Secure the Wastes is another card that has come to be more appreciated and is a nice option for “combo-killing” opponents in conjunction with Gideon, Ally of Zendkiar or Nissa, Voice of Zendikar, in addition to keeping opponents off-balance when you could be representing Avacyn or Dromoka’s Command.

Westvale Abbey is a card that’s going to show up in a few of my decks today, and it is particularly awesome with Hangarback Walker and Secure the Wastes.

I think this land is absolutely the real deal and will be a huge threat in the upcoming Standard format. If one is capable of gumming up the ground, a sandbagged Abbey can represent a huge lethal threat or means to turn a race around on its head.

This deck doesn’t particularly excite me, but it’s a quick sketch about how one could go about incorporating the various powerful U/W cards available. That being said, despite using a bunch of individually strong cards, this deck isn’t really working towards anything exciting. It isn’t clear whether a deck like this wants to be more reactive and leaning on counterspells or playing a more token aggro-control game with Reflector Mage and Eldrazi Skyspawner, but it’s tough to get too controlling due to the lack of powerful card advantage elements.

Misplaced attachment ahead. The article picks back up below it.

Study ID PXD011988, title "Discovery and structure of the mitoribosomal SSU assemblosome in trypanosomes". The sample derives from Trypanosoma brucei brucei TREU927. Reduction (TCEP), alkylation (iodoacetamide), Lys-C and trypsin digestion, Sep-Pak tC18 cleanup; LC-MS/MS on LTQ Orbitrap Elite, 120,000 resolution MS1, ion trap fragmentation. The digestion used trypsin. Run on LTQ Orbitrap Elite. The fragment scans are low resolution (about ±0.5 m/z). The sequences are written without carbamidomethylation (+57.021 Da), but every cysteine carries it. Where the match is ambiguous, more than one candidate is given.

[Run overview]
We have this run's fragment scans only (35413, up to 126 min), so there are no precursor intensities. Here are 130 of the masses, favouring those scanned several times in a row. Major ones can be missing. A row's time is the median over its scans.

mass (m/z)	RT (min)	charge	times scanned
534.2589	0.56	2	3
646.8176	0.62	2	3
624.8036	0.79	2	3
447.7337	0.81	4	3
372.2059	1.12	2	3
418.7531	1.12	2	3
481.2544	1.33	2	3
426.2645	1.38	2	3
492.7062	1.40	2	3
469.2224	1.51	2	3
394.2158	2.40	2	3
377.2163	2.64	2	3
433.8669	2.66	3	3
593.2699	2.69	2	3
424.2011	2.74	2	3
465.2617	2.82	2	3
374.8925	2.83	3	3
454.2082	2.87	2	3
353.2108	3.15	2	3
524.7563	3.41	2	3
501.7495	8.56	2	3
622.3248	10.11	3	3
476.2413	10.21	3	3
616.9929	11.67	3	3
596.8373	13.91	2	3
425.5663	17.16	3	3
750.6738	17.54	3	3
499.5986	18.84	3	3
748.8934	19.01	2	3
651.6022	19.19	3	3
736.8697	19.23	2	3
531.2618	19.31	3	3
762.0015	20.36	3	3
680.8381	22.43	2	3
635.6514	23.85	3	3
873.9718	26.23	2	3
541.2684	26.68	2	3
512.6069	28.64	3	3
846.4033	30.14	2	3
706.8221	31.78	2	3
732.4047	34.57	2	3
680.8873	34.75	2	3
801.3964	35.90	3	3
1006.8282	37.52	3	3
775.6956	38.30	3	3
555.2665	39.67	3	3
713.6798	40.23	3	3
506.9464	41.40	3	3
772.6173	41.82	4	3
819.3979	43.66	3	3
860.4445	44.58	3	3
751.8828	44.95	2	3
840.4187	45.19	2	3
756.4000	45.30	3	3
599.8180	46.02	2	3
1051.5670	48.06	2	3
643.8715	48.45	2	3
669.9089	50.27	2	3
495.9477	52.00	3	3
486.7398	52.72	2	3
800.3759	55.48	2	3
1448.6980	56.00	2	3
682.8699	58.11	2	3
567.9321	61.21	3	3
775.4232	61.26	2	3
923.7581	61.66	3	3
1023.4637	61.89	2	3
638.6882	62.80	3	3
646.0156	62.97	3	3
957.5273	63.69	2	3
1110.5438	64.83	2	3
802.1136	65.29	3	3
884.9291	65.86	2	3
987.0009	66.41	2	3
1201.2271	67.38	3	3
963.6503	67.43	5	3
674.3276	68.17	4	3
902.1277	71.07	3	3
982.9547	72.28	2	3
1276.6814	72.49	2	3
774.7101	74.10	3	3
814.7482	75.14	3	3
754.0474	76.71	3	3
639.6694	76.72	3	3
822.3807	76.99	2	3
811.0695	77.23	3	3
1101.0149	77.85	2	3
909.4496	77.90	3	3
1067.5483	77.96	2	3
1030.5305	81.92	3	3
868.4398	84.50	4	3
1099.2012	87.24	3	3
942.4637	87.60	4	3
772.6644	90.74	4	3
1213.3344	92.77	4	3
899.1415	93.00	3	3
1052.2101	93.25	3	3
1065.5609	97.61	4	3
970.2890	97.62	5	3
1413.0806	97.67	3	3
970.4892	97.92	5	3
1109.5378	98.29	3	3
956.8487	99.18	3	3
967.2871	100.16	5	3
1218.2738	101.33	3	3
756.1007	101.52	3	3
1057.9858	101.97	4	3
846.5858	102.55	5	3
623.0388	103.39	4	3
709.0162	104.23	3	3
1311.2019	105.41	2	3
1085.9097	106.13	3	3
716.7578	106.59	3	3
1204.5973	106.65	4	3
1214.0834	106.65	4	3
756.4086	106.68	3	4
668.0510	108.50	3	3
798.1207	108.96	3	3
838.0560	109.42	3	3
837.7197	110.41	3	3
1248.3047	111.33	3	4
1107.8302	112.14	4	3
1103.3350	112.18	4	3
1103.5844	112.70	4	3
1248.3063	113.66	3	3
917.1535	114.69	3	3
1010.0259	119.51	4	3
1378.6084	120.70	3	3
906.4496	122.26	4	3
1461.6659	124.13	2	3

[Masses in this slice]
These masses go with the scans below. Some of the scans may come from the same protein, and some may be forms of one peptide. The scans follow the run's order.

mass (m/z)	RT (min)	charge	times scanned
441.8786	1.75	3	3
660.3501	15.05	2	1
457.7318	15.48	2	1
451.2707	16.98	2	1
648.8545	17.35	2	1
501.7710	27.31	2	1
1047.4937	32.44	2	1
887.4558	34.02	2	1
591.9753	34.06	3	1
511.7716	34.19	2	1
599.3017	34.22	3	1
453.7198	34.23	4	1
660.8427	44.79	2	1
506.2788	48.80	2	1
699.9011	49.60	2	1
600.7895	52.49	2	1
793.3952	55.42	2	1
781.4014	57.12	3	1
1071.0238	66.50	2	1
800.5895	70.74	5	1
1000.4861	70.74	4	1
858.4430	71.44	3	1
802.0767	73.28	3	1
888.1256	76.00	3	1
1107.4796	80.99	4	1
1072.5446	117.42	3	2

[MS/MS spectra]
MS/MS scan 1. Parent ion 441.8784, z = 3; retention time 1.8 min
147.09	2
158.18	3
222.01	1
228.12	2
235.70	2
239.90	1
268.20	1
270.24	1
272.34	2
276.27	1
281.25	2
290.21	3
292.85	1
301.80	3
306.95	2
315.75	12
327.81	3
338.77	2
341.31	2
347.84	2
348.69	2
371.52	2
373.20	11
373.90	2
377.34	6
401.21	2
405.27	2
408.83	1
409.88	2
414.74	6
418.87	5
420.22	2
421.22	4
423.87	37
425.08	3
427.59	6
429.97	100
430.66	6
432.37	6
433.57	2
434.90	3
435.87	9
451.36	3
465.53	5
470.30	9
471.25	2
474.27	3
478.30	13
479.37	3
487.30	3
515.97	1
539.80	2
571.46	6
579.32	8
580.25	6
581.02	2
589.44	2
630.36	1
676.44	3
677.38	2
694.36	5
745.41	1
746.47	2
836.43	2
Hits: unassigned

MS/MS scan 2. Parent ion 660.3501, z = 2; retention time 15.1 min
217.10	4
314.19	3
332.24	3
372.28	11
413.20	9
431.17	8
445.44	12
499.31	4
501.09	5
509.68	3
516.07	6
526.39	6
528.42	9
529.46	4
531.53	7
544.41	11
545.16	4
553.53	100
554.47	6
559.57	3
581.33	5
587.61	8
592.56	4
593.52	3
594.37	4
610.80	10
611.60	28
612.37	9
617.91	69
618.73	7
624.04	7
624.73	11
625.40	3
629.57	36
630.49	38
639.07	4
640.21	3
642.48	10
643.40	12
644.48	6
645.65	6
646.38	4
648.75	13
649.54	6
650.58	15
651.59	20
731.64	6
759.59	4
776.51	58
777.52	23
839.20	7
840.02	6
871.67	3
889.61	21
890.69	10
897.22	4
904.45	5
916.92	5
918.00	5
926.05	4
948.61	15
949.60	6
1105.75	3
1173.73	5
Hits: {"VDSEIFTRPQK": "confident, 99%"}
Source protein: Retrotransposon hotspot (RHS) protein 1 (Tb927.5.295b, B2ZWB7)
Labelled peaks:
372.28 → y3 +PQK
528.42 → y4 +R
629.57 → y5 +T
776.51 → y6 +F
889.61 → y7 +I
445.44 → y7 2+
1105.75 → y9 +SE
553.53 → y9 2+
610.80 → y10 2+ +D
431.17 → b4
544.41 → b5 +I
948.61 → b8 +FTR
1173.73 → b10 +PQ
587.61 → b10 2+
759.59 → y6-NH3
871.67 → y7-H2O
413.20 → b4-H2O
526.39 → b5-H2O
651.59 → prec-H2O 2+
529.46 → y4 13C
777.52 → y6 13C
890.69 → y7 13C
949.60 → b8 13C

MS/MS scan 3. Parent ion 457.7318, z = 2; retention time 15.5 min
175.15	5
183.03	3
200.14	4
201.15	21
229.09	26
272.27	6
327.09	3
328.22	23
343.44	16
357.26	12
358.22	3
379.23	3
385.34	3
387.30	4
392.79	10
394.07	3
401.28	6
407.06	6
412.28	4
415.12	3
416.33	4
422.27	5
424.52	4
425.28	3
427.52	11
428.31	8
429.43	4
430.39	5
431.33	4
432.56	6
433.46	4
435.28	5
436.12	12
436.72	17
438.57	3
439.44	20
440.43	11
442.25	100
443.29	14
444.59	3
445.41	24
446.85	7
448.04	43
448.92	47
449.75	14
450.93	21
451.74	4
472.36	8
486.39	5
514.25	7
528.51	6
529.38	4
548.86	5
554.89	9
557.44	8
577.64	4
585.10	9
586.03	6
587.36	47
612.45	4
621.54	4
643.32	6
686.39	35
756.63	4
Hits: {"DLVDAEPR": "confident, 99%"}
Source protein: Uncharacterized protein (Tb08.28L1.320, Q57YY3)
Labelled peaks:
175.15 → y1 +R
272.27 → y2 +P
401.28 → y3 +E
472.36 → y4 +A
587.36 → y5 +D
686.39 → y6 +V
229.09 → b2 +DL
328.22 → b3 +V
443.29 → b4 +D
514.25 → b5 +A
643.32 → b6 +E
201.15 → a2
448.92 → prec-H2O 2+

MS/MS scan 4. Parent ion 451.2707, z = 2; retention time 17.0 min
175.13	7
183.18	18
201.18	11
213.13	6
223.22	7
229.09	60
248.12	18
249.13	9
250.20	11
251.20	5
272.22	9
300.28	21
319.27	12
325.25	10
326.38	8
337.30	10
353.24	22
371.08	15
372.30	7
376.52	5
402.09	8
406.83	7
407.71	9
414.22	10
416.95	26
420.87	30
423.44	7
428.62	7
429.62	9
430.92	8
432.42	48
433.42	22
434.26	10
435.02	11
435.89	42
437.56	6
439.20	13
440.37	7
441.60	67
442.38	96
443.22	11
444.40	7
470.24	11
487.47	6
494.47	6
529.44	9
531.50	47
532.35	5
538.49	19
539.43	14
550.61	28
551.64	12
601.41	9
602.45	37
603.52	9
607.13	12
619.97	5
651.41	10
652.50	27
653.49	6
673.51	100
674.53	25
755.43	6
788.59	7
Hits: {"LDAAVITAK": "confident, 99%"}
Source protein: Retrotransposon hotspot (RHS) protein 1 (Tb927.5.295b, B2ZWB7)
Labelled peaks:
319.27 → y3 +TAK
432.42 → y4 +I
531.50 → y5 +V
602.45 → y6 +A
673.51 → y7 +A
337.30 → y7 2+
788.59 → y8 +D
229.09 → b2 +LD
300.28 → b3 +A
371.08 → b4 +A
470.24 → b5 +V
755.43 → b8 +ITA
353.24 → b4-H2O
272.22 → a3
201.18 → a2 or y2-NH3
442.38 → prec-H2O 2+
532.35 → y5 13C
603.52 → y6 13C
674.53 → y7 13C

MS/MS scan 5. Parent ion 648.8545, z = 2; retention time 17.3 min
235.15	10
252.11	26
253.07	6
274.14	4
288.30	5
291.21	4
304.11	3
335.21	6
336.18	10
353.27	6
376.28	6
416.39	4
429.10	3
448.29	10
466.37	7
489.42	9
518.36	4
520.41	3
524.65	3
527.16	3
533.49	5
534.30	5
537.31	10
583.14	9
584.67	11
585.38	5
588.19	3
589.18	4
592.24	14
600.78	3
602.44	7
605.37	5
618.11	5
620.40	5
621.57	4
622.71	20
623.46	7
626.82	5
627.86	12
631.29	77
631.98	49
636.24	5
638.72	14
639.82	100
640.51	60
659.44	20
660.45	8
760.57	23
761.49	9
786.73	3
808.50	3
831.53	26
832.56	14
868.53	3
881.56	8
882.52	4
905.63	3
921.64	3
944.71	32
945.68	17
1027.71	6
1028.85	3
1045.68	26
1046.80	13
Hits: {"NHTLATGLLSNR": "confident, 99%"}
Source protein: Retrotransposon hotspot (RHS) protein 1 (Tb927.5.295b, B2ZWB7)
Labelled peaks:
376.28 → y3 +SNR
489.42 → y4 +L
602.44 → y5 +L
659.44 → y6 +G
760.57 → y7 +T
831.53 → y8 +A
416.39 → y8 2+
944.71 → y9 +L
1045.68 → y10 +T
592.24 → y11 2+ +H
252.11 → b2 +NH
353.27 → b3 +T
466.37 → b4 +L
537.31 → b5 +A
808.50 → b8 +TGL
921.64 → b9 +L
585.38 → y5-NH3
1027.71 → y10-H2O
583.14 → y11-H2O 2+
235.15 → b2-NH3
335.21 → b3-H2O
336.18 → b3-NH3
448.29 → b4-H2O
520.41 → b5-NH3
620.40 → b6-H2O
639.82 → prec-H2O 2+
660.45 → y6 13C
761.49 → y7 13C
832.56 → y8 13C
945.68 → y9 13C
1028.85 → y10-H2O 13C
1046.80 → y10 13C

It is possible that this kind of deck could even go so far as to include Dragonlord Ojutai and Archangel Avacyn in the maindeck and be heavily reliant on powerful tap-out threats.

Worth noting is the heavy hype on Thing in the Ice. A lot of folks seem to be really excited about this card, but I’m not sure it’s going to have many maindeck spots in Standard. There’s a lot of work involved in transforming the Horror without many cheap velocity spells, but it is possible to that one could design a deck using a U/R Tutelage pitch-velocity shell and work towards using The Thing as a win condition. For now I like the idea of utilizing the iceberg as a defensive measure against aggressively slanted decks, especially when incentivized to sideboard in counterspells, such as against red decks.